Editor’s note: This segment originally aired October 15, 2010.
Bank of America is experimenting with new fees to recoup billions of dollars of losses resulting from new consumer protections.
The Financial Times reports that the nation’s largest bank is expecting to make $4.3 billion less this year because of the new credit card reform act and new overdraft protections. And they’re not taking the loss lightly! BOA is now testing all kind of new fees, both in terms of price points, pricing structures and more.
“[BOA] may create a tiered price system that rewards its best customers for maintaining a minimum current account balance, using credit cards a certain number of times per month, or conducting all banking transactions electronically,” according to a Reuters report. “Customers who do not adhere to certain rules will be charged a higher fee.”
As the big dog in the industry, BOA’s moves are being watched closely by other big banks. Still no word on if they too plan to experiment with new fees. But you’ve got to be on your guard.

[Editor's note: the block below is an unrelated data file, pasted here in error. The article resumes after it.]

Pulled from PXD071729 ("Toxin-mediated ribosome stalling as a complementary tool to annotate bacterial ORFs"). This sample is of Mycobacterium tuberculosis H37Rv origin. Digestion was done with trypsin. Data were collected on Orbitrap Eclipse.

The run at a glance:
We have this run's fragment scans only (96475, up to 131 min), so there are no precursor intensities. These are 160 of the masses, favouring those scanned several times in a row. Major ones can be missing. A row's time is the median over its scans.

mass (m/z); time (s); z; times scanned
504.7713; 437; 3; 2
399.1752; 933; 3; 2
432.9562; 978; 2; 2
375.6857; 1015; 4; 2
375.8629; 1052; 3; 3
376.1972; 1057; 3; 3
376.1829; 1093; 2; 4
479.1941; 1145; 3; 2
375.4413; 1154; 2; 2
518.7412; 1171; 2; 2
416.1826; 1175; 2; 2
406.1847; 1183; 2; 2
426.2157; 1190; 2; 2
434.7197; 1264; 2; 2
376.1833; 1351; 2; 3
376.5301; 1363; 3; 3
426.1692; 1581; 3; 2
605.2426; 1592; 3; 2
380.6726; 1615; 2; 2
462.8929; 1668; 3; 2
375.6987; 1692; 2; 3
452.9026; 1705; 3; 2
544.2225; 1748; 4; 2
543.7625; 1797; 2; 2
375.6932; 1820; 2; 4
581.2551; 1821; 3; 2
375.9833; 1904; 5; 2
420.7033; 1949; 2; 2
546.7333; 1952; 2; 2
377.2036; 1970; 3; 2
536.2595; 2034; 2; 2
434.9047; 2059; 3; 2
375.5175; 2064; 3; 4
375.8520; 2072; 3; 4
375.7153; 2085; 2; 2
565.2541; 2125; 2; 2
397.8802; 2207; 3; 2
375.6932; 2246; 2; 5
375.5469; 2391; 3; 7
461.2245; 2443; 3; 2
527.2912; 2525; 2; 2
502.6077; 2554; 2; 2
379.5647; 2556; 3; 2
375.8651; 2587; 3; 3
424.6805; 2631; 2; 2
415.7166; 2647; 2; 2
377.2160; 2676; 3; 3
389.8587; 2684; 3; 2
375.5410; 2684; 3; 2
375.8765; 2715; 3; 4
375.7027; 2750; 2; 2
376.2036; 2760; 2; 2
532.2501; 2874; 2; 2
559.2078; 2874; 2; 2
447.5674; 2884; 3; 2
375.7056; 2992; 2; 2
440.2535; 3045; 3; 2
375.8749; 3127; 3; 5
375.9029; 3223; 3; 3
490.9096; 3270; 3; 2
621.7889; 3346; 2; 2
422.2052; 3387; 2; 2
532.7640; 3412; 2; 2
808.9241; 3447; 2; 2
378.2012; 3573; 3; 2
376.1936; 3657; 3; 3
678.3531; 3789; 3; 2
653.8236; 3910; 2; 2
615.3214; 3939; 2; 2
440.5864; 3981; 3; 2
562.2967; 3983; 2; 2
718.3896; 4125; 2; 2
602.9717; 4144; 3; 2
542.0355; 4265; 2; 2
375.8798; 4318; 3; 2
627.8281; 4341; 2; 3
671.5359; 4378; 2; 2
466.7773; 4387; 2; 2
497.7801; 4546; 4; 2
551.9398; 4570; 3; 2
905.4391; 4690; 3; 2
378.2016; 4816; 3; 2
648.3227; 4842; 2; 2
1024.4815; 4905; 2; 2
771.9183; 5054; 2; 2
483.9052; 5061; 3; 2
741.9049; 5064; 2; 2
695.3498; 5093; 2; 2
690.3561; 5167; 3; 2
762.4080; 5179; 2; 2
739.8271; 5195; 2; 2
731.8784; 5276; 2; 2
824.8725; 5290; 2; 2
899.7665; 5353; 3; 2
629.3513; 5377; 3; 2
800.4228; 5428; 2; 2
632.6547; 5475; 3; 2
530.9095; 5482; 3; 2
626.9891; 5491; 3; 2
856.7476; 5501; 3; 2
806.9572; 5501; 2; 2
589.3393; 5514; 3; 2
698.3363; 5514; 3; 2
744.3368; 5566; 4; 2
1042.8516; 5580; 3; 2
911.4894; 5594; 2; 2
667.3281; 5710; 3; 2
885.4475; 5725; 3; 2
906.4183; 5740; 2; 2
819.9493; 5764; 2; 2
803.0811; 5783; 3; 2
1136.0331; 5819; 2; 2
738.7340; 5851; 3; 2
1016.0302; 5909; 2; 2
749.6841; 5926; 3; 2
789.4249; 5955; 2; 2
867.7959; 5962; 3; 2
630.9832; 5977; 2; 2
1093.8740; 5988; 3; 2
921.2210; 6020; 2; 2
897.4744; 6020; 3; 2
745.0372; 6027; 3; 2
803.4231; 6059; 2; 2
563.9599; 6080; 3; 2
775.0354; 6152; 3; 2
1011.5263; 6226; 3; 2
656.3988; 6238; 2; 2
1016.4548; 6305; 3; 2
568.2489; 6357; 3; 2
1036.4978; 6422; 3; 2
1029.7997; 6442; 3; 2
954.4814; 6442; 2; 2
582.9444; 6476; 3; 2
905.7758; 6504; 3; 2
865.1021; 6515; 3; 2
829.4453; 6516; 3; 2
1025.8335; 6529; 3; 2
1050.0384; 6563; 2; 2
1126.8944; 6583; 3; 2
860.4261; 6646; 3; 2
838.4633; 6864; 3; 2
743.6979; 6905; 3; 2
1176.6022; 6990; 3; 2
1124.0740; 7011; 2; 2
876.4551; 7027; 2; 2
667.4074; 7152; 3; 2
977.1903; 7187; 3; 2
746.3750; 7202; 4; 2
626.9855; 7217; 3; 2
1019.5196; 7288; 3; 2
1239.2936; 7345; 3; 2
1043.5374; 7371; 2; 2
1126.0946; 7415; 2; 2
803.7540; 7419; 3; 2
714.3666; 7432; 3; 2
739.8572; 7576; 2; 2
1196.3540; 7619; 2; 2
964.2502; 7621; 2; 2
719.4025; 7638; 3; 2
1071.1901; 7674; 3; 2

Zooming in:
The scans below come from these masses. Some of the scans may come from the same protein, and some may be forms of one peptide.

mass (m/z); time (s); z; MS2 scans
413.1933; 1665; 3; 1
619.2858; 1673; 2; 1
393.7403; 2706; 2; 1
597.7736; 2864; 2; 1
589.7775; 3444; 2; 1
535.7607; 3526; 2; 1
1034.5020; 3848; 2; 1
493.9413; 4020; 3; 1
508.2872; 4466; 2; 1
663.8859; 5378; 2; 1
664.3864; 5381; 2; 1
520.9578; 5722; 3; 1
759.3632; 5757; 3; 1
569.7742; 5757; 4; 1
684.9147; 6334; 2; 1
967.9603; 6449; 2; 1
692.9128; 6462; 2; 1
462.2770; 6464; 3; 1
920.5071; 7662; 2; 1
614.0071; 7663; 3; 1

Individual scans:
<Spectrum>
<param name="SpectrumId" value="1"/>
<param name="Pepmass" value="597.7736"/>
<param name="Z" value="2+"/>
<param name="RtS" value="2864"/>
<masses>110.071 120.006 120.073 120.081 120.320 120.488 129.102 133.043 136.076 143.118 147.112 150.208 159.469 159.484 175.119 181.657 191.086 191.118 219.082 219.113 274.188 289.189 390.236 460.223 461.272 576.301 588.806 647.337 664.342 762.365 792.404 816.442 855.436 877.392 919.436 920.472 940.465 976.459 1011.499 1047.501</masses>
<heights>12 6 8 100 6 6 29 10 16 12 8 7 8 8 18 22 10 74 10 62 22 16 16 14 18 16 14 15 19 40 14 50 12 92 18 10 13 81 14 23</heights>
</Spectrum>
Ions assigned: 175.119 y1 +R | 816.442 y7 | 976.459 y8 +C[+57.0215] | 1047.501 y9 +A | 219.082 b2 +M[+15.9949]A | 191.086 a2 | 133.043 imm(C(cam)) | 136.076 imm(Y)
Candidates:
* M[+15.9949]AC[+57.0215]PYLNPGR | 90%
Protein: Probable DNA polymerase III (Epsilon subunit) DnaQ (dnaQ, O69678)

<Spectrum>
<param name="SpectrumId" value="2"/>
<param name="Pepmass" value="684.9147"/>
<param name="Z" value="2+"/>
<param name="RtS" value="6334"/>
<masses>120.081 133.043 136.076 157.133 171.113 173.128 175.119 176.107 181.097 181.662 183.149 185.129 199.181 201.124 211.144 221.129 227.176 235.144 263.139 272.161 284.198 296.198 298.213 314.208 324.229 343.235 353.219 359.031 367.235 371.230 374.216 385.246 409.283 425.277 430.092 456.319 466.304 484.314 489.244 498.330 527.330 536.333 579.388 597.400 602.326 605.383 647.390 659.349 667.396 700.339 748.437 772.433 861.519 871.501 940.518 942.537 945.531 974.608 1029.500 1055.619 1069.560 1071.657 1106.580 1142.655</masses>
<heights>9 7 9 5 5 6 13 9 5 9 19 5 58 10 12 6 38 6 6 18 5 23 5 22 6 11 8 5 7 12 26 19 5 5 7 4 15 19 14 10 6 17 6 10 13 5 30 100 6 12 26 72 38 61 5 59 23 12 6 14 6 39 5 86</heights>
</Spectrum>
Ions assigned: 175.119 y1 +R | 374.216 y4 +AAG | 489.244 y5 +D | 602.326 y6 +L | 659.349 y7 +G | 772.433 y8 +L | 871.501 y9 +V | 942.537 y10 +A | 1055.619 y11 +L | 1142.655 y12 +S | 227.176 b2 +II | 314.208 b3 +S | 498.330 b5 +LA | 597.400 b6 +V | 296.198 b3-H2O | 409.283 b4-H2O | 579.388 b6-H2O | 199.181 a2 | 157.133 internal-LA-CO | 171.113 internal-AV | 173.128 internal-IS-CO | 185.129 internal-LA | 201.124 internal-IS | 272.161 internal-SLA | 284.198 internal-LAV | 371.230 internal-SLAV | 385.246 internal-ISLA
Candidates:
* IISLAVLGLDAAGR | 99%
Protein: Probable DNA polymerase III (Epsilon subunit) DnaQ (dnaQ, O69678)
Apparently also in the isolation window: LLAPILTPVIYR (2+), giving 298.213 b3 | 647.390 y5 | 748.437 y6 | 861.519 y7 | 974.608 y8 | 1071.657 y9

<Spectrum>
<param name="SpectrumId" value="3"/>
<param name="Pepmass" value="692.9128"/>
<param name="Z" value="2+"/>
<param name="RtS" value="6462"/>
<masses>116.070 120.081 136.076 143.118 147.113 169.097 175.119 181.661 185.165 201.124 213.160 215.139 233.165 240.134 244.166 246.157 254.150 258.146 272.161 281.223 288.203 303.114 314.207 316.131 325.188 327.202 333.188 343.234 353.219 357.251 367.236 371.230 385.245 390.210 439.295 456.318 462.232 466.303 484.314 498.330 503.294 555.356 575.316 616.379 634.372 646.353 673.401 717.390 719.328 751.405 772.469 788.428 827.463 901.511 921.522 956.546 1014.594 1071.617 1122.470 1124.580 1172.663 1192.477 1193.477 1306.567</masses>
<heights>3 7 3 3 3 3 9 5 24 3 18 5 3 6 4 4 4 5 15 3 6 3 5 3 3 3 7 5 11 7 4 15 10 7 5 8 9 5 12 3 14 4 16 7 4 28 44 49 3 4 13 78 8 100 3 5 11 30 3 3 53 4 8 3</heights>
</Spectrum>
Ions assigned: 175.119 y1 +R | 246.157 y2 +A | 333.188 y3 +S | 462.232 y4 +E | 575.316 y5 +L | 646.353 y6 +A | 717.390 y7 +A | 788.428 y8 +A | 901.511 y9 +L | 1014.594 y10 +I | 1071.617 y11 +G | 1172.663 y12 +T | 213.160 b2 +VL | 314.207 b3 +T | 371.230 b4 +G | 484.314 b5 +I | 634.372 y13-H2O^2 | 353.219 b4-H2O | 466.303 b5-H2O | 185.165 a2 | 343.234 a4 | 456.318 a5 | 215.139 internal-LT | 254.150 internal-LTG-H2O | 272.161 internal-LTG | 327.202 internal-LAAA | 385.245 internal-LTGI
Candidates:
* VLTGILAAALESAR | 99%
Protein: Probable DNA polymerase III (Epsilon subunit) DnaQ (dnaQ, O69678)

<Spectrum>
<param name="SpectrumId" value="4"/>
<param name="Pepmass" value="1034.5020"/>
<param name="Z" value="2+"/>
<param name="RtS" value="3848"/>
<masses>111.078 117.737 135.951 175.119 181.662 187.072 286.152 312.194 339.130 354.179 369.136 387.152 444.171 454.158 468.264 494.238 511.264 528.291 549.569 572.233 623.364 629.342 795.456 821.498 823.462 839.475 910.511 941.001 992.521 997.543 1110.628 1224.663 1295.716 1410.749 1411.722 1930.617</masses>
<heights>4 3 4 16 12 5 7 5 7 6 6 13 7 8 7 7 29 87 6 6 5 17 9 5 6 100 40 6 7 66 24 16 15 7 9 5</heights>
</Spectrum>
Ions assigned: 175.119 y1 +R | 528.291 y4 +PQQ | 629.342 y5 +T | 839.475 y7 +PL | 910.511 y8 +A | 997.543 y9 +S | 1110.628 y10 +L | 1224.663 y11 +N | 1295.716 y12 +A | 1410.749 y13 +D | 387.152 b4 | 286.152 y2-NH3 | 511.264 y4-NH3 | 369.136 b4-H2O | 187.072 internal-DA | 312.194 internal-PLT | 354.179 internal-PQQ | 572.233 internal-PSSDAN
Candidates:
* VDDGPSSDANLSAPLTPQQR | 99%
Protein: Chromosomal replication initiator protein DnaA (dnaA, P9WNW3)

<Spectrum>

When your BOA statement comes, look closely at the fees to see if you’re being charged anything out of the ordinary. Ditto if you’re with any other large bank.
But why not just take your business elsewhere? There are roughly 8,000 banking institutions in the United States. If you go to a small bank, an online bank or a credit union, you generally get fee-free banking. Online banks are especially popular with those under 40. They typically have the best deals if you don’t care about going to a physical location.